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Handicraft and Strengthening Women's Economy


In a woman's life, one has played an important role as a pillar in fulfilling her family's daily life. Women are the most formidable supporters, because men usually play a role in everyday households working as farmers with monthly income so that women take her role to streamline the consumption of their family life. This issue was also conveyed by Titik Hartini from the Association of Small Business Women (ASSPUK). Titik tells us that women's handicrafts, especially weaving, originally are not for traded. However, weaving crafts are growing as they struggle to meet their daily needs.

 

ASSPUK is a non-profit organization that accompanies thousands of women and women's groups who runs small-scale enterprises and businesses located across 22 provinces throughout Indonesia. Currently weaving products are the flagship product of women's weavers community. There are at least 1,530 women weavers throughout Indonesia.

 

"When we enter the Asian economic community (MEA) we must be able to survive. There are some examples that currently occurs when the batik from China enter the market, it affects the batik results from the craft of Solo to decrease. We should really take a note on this," said Titik.


"We must preserve the weaving product, so it becomes our signature trademark and not affected by other products entering Indonesia. As the MEA era begins, the intellectual property rights of the community should have been a patent first, to avoid being copied or imitated by other countries."

 

The future challenge, according to Adinindyah from Lawe, lies in how the social business community pursue the availability of quality woven raw materials. "At the moment we are constrained in terms of fulfilling the raw material itself. Our challenge now is to establish our identity from the products we make and not be stamped as a mass-produced item. If weaving is being produced massively, it will eliminate the identity of the weaving itself."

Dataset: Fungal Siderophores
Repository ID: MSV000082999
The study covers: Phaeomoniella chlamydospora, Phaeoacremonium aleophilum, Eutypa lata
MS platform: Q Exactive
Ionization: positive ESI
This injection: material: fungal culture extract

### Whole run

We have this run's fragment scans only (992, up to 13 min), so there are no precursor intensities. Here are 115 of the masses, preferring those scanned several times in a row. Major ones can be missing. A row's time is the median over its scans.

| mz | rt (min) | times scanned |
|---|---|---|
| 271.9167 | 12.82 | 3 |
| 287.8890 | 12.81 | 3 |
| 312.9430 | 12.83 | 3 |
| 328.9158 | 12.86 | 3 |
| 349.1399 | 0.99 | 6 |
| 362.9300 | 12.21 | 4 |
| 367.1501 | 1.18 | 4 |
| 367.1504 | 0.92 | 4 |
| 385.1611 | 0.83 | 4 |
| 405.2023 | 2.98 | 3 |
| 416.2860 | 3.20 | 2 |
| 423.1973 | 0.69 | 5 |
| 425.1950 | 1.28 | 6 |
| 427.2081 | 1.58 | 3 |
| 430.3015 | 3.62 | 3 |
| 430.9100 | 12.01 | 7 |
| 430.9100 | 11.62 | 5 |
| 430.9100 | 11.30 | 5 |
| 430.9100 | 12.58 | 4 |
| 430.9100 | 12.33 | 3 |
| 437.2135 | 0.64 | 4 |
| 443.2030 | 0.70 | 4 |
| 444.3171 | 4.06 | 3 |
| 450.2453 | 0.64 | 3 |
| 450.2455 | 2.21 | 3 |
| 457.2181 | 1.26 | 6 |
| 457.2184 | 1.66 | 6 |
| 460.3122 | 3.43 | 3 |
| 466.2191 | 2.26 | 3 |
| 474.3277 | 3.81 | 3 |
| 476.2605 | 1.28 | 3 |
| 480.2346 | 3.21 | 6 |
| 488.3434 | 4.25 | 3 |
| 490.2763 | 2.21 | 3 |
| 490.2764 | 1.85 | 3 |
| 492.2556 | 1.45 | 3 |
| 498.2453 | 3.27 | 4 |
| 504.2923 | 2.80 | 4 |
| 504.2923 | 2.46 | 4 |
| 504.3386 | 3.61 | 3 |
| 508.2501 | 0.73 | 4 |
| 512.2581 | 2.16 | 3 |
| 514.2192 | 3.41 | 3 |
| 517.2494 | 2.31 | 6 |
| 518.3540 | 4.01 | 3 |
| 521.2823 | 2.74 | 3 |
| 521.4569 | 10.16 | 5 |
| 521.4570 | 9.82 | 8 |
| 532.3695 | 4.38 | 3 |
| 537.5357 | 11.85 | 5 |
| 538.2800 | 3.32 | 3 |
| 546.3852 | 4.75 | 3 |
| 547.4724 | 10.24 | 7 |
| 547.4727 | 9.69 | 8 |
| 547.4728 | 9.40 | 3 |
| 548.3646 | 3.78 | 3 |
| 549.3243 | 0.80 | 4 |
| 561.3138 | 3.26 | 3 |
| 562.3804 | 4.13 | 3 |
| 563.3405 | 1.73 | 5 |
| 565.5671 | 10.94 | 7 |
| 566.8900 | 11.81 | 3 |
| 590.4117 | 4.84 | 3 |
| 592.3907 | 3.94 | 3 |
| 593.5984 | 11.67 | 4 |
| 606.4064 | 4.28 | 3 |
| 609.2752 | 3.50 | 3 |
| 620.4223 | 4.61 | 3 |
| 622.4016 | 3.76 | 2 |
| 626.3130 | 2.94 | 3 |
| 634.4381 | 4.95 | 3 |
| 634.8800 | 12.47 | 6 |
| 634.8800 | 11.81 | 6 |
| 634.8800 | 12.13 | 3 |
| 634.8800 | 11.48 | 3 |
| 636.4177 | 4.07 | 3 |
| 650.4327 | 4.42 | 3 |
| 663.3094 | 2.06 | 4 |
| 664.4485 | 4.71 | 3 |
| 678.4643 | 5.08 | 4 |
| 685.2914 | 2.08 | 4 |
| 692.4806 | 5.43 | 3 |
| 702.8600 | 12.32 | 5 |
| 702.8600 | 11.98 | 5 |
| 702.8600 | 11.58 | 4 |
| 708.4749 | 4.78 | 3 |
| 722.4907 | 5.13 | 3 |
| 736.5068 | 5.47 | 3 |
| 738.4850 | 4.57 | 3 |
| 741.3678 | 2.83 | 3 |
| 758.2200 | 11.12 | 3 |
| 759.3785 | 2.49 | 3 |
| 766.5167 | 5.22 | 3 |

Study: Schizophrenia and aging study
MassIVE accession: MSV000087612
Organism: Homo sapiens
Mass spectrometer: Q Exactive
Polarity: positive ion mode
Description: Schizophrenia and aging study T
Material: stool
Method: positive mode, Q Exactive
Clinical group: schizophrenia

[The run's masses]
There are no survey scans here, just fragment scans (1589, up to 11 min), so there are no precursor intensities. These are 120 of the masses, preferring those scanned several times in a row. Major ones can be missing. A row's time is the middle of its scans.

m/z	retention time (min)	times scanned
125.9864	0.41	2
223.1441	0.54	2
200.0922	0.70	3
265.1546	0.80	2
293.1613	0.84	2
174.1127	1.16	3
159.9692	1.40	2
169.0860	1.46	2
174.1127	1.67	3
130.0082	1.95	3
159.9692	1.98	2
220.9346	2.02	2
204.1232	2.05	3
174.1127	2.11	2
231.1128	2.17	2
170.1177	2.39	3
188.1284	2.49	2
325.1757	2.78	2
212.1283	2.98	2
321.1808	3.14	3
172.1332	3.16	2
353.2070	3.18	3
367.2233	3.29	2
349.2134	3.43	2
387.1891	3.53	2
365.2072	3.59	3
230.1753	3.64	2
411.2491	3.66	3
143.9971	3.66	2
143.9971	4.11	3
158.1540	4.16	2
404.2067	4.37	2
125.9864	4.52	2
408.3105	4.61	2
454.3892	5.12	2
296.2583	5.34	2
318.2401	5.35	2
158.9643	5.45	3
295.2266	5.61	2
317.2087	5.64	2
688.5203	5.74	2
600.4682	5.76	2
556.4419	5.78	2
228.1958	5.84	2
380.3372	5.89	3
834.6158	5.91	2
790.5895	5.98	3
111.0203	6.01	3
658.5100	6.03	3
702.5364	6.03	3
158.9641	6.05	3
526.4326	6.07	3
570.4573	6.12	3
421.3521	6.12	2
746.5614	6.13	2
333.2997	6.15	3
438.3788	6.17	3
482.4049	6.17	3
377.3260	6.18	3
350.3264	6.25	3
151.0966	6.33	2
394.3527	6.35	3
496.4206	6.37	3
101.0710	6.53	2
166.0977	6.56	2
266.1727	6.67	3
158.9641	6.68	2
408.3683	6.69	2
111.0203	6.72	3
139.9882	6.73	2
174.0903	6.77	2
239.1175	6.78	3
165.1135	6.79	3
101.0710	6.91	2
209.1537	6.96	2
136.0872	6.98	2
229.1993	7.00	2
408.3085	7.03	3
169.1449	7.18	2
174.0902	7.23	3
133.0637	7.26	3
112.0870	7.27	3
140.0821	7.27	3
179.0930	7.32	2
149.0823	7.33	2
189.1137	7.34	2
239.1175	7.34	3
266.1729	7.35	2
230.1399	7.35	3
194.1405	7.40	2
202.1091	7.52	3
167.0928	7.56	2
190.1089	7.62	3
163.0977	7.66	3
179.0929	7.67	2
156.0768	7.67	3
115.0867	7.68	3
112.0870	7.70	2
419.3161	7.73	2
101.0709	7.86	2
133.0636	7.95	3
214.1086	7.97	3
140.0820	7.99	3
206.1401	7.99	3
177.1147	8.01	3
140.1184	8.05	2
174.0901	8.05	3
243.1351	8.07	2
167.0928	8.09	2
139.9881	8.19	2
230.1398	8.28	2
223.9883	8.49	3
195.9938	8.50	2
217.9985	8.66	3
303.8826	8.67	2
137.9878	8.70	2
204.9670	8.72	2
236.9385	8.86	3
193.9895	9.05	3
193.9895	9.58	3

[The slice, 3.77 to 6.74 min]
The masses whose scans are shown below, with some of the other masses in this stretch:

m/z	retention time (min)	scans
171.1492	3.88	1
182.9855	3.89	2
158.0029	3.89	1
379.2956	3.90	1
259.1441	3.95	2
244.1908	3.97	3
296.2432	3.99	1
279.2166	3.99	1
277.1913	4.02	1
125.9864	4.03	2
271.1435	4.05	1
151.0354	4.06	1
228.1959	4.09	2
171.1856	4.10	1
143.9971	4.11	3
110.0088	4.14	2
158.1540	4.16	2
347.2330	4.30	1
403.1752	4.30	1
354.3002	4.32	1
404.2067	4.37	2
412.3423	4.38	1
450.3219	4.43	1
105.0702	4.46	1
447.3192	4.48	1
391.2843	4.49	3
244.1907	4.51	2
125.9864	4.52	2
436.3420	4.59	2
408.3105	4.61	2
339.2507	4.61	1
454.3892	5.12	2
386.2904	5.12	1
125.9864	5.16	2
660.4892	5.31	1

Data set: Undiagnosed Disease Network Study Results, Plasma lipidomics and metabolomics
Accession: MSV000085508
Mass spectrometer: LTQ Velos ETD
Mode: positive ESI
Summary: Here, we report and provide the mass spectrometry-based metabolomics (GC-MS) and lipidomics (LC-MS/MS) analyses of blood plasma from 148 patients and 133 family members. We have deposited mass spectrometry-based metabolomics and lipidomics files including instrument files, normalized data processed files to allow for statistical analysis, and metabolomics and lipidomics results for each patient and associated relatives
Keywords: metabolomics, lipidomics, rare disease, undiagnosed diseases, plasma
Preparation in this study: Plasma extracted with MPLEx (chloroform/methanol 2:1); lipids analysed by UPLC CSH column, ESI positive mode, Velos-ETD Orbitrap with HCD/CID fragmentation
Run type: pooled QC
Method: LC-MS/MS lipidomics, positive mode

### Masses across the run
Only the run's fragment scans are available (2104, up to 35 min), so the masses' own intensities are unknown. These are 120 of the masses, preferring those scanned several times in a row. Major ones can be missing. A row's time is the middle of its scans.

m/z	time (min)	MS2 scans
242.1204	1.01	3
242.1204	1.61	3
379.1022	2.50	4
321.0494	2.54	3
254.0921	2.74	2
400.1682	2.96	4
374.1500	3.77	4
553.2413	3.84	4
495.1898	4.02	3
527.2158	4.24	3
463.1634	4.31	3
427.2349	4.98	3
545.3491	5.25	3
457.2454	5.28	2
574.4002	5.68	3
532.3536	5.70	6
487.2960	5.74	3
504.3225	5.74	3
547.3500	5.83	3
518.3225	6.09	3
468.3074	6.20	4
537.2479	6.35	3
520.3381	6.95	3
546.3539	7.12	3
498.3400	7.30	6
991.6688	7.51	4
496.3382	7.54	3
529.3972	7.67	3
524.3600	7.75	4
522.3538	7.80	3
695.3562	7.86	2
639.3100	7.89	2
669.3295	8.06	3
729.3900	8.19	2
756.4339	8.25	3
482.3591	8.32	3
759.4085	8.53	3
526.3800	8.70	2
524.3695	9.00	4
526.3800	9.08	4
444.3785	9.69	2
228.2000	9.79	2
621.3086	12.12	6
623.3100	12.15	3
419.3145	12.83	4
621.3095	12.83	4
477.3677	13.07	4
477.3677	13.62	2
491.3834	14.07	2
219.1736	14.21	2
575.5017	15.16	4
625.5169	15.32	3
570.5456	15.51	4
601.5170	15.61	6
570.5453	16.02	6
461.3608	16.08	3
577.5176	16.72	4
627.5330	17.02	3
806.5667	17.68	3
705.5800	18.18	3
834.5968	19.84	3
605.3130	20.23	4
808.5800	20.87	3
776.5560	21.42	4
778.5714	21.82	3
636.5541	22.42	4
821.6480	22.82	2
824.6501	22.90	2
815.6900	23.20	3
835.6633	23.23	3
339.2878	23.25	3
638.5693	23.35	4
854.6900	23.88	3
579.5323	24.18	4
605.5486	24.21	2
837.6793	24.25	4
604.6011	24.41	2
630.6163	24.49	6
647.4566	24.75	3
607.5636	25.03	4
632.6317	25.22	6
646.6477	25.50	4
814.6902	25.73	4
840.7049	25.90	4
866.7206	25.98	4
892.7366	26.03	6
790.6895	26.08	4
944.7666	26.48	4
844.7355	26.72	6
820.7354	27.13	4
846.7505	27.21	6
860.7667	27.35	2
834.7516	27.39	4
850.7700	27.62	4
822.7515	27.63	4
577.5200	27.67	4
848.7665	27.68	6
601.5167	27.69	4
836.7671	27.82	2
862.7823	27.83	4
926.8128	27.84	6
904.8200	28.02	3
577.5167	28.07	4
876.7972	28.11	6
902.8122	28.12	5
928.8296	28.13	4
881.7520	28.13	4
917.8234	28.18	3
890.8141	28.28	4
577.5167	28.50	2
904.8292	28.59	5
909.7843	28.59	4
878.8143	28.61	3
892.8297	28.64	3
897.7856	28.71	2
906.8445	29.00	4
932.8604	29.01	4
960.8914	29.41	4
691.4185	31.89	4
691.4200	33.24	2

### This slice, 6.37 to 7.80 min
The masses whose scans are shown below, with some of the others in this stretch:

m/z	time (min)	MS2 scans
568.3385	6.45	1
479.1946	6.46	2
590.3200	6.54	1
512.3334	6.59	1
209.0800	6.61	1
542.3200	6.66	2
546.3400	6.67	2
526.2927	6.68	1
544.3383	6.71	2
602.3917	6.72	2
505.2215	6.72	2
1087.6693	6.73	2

Weaving and Getting Married

Nowadays, people from Boti tribe of East Nusa Tenggara province are still keeping the tradition by teaching their daughters from the age of five on how to be good at weaving. If they are not able to weave yet, they should not be married. While boys are taught to be good at gardening, so they can fulfill the needs of his family life. If men's income are lacking, then women can help their husbands by selling their weaving products.


This tradition also applies to women of Kajang tribe in Bulukumba, South Sulawesi. A woman who want to get married should have the skills to weave. The difference is, in Kajang they have to weave as many as 50 pieces of cloth to give to their in-laws. If there is no weavers in Kajang, it will cause a household income problem. Also in Kajang, in order to make a shiny weaving product, the weavers are using the sea-snails shell and rubbed them to the product to create a bright, shiny color effect. 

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